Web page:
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  • noun

Synonyms for threnody

a song or hymn of mourning composed or performed as a memorial to a dead person

References in periodicals archive ?
Murray Schafer's Threnody when I was in high school.
or "Alone, Alone"), mythopoetic, a threnody of loss defined and undefinable.
Here, rather than encountering the expected threnody in which the beauty of a dying woman would be classically glorified, as the character fades into death, description centers on the flow of blood from the sliced carotid artery and details the emergence of laughter instead of mourning.
In the AIDS era, there was Thom Gunn's collection, The Man with Night Sweats (1992), a threnody for the plague victims that can only be read with pauses for reflection; Michael Cunningham's novel, The Hours (1998); and especially Larry Kramer's justifiably angry documentary-style drama, The Normal Heart (1985).
Featuring Stephen Montague's Dark Sun, a threnody to the victims of Hiroshima and Nagasaki, the piece will form the climax of the Festival with a public performance in the surroundings of Pritchard Jones Hall.
Images of wartime deprivation, close-knit communities, quiet backwaters, seaside outings and 1960s high-rise flats cumulatively created a threnody to a disappearing working-class Britain.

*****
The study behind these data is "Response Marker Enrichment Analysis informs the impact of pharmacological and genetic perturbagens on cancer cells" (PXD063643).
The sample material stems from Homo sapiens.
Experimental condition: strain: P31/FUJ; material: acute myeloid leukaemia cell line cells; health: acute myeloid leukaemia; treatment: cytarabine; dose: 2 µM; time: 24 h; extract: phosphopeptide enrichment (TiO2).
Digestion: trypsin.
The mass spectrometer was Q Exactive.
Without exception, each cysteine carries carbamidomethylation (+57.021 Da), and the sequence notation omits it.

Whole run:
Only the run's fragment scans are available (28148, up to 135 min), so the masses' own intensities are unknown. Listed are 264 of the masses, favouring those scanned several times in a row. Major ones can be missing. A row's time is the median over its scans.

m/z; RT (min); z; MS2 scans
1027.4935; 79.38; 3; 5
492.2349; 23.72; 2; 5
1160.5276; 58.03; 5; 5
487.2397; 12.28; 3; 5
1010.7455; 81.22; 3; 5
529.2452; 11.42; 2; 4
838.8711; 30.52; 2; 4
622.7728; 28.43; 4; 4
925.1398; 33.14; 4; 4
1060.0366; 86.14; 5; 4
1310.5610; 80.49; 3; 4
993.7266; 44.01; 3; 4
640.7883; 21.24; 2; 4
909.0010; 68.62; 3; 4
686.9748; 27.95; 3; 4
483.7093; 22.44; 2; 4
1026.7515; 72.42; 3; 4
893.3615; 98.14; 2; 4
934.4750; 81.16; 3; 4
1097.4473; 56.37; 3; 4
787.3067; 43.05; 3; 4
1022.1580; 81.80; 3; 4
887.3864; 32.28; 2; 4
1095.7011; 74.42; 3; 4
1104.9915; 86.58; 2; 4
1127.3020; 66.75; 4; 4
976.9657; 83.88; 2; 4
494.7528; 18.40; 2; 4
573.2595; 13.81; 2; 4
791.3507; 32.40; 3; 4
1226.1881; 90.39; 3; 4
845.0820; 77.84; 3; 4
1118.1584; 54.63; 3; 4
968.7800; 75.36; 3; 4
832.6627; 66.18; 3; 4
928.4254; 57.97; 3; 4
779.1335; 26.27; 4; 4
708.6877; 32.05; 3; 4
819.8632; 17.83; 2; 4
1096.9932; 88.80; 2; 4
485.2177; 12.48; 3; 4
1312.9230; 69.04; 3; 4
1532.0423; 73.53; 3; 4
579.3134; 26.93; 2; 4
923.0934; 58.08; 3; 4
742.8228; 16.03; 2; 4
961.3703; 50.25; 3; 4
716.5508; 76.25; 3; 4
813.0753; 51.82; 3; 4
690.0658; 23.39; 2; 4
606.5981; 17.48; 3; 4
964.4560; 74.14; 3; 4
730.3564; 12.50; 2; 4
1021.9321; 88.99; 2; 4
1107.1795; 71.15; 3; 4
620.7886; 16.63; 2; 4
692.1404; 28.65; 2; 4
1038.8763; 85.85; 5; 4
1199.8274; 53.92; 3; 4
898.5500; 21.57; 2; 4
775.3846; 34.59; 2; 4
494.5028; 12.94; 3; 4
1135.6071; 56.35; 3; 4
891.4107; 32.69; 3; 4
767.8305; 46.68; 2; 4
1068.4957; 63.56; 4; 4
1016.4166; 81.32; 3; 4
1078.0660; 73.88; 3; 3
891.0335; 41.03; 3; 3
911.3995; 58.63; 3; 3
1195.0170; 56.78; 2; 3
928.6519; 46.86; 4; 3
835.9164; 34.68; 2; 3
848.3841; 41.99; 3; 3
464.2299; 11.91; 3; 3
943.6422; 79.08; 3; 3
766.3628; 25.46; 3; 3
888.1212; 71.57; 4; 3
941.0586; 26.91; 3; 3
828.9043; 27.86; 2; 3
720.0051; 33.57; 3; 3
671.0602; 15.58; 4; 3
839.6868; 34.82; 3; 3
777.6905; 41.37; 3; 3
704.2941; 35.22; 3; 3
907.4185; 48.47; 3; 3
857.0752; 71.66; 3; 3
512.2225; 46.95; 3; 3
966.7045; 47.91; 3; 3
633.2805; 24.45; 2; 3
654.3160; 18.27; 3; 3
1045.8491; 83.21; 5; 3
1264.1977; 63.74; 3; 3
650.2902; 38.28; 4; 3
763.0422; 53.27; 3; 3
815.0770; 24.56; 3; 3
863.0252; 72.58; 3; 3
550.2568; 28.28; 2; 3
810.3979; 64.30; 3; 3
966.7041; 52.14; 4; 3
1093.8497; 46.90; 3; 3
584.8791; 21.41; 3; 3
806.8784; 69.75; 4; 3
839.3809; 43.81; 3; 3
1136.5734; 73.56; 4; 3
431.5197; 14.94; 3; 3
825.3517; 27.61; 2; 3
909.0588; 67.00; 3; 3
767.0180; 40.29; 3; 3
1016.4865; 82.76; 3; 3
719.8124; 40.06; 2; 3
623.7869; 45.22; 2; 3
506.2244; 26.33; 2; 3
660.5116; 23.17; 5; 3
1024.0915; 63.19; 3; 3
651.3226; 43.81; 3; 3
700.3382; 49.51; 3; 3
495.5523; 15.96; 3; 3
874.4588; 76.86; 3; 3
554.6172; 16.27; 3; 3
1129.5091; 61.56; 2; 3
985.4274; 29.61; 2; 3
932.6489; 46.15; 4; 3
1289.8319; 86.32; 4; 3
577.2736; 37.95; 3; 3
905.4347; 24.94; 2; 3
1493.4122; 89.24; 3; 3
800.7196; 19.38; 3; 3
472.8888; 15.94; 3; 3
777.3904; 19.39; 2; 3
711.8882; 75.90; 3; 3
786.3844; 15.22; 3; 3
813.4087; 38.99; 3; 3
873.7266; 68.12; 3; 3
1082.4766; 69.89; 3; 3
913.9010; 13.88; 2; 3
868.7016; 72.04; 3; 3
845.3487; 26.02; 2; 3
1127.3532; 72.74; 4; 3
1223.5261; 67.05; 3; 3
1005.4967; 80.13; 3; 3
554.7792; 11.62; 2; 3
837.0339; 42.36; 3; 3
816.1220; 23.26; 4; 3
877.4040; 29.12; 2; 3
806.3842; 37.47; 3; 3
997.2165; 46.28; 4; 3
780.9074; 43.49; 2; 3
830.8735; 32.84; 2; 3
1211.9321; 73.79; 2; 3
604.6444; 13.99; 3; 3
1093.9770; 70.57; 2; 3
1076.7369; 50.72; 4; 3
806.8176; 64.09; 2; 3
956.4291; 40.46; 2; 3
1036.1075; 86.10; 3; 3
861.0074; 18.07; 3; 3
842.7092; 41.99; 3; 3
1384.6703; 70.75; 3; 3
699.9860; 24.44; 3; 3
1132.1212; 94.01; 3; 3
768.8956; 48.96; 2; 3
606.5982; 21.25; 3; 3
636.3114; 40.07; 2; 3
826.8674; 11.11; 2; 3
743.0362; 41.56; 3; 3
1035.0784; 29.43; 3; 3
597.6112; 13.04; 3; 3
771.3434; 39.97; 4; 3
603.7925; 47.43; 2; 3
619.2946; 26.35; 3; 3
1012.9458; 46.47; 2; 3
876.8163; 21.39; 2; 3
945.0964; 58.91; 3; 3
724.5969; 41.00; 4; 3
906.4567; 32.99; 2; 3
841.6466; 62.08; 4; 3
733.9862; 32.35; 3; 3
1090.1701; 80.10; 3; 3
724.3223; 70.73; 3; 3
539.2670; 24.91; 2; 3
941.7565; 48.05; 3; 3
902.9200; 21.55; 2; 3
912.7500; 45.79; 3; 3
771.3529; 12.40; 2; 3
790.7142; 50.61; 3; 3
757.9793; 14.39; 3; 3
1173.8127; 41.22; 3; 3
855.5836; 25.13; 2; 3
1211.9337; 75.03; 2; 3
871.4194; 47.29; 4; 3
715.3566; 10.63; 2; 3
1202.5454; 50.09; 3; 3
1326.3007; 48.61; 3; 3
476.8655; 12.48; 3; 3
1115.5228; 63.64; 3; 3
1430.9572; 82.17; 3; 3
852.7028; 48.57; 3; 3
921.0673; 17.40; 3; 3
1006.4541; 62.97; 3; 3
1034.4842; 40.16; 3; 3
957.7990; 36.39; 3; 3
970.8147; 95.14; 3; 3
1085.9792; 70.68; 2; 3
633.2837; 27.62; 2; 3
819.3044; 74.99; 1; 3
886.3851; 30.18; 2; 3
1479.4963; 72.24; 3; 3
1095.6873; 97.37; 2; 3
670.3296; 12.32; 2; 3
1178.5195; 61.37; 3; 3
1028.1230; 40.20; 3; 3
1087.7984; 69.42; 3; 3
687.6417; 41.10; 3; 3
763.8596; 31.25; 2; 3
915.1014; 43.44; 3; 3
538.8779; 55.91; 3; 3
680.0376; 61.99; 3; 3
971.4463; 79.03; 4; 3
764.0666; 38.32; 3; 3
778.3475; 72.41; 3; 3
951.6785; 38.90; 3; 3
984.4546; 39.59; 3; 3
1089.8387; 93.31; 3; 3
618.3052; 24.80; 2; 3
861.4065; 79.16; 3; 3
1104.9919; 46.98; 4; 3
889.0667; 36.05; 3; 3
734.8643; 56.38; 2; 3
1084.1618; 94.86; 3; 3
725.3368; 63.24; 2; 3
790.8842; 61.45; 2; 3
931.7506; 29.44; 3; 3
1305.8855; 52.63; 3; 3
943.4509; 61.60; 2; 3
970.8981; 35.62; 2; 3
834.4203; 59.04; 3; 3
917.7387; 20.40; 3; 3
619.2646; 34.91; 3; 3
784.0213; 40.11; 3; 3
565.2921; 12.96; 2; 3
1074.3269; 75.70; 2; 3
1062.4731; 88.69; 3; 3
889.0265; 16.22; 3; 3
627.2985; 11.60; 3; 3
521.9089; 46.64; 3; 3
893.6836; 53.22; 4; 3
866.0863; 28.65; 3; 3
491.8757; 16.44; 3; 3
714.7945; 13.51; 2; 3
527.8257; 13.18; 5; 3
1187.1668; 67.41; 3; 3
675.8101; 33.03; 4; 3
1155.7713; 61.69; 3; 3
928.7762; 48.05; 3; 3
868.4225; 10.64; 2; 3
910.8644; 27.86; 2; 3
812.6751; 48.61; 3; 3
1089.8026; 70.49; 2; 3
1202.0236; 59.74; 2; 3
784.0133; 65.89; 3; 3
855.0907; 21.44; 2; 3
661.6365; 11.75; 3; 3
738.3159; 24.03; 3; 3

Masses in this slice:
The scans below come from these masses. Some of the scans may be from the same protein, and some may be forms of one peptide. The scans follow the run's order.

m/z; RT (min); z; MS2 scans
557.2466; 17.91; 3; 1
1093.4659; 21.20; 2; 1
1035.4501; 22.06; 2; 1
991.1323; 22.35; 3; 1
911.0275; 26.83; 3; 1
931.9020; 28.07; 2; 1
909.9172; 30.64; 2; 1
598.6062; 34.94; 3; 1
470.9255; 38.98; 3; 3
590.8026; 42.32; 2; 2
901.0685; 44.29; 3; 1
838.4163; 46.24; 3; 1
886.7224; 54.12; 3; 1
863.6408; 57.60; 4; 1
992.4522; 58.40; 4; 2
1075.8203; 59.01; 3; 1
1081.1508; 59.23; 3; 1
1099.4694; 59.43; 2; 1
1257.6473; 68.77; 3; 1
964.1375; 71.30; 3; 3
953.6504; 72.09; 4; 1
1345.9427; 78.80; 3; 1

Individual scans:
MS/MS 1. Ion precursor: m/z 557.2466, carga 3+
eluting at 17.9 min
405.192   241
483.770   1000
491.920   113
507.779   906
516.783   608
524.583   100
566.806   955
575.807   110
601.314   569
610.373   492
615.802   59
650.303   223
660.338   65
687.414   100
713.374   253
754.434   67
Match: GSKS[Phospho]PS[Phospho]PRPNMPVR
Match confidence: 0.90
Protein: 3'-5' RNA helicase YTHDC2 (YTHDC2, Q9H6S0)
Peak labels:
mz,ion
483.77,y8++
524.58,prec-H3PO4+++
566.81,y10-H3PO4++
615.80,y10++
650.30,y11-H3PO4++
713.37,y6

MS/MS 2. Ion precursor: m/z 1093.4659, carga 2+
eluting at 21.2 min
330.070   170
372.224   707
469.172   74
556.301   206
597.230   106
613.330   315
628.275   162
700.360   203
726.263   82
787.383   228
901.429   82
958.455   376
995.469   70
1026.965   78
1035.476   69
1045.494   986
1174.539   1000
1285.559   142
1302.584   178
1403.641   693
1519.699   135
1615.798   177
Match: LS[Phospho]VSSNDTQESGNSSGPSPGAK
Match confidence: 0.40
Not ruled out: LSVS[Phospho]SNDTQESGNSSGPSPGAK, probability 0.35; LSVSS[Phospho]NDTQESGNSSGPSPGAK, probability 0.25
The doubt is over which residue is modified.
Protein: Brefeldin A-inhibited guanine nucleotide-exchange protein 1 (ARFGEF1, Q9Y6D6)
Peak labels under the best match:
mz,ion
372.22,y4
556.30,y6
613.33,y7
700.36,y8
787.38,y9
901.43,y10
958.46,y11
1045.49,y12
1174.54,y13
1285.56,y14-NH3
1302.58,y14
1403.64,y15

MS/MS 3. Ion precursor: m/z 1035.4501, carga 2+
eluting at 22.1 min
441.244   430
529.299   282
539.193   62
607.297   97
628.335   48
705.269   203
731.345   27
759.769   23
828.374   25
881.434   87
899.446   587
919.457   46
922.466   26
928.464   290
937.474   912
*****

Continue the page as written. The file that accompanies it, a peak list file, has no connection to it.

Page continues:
Entre sus publicaciones mas recientes se encuentra: The Politics of the Scream in a Threnody.
Maf the Dog, like Lolita, like The Great Gatsby, is a threnody for lost innocence.
A threnody is a dirge or lament, and certainly not what the dawn chorus is about, in my woods or anyone else's.
For connoisseurs of the jeremiad, Dalrymple's The New Vichy Syndrome: Why European Intellectuals Surrender to Barbarism will be a necessary purchase; with Our Culture, What's Left of It: The Mandarins and the Masses (2005) and Not with a Bang but a Whimper: The Politics and Culture of Decline (2008), The New Vichy Syndrome completes a three-part threnody on the victims of intellectual failure.
Poems (Coffee House Press, 2006), Threnody (Erring Press, 2006), and
Perhaps if they leaned hard enough a kind of Braille memento mori might be forged, imprinted as a warning threnody on the fabric of the national psyche.
The queen made several appreciative remarks, but George VI looked on in silence, until the rich blacks, which run like a threnody through the series, drew from him his famous remark: 'You seem to have very bad luck with your weather, Mr Piper.
The work, Umuntu: Threnody and Dances, has explicit dramatic directions and staging included in its score.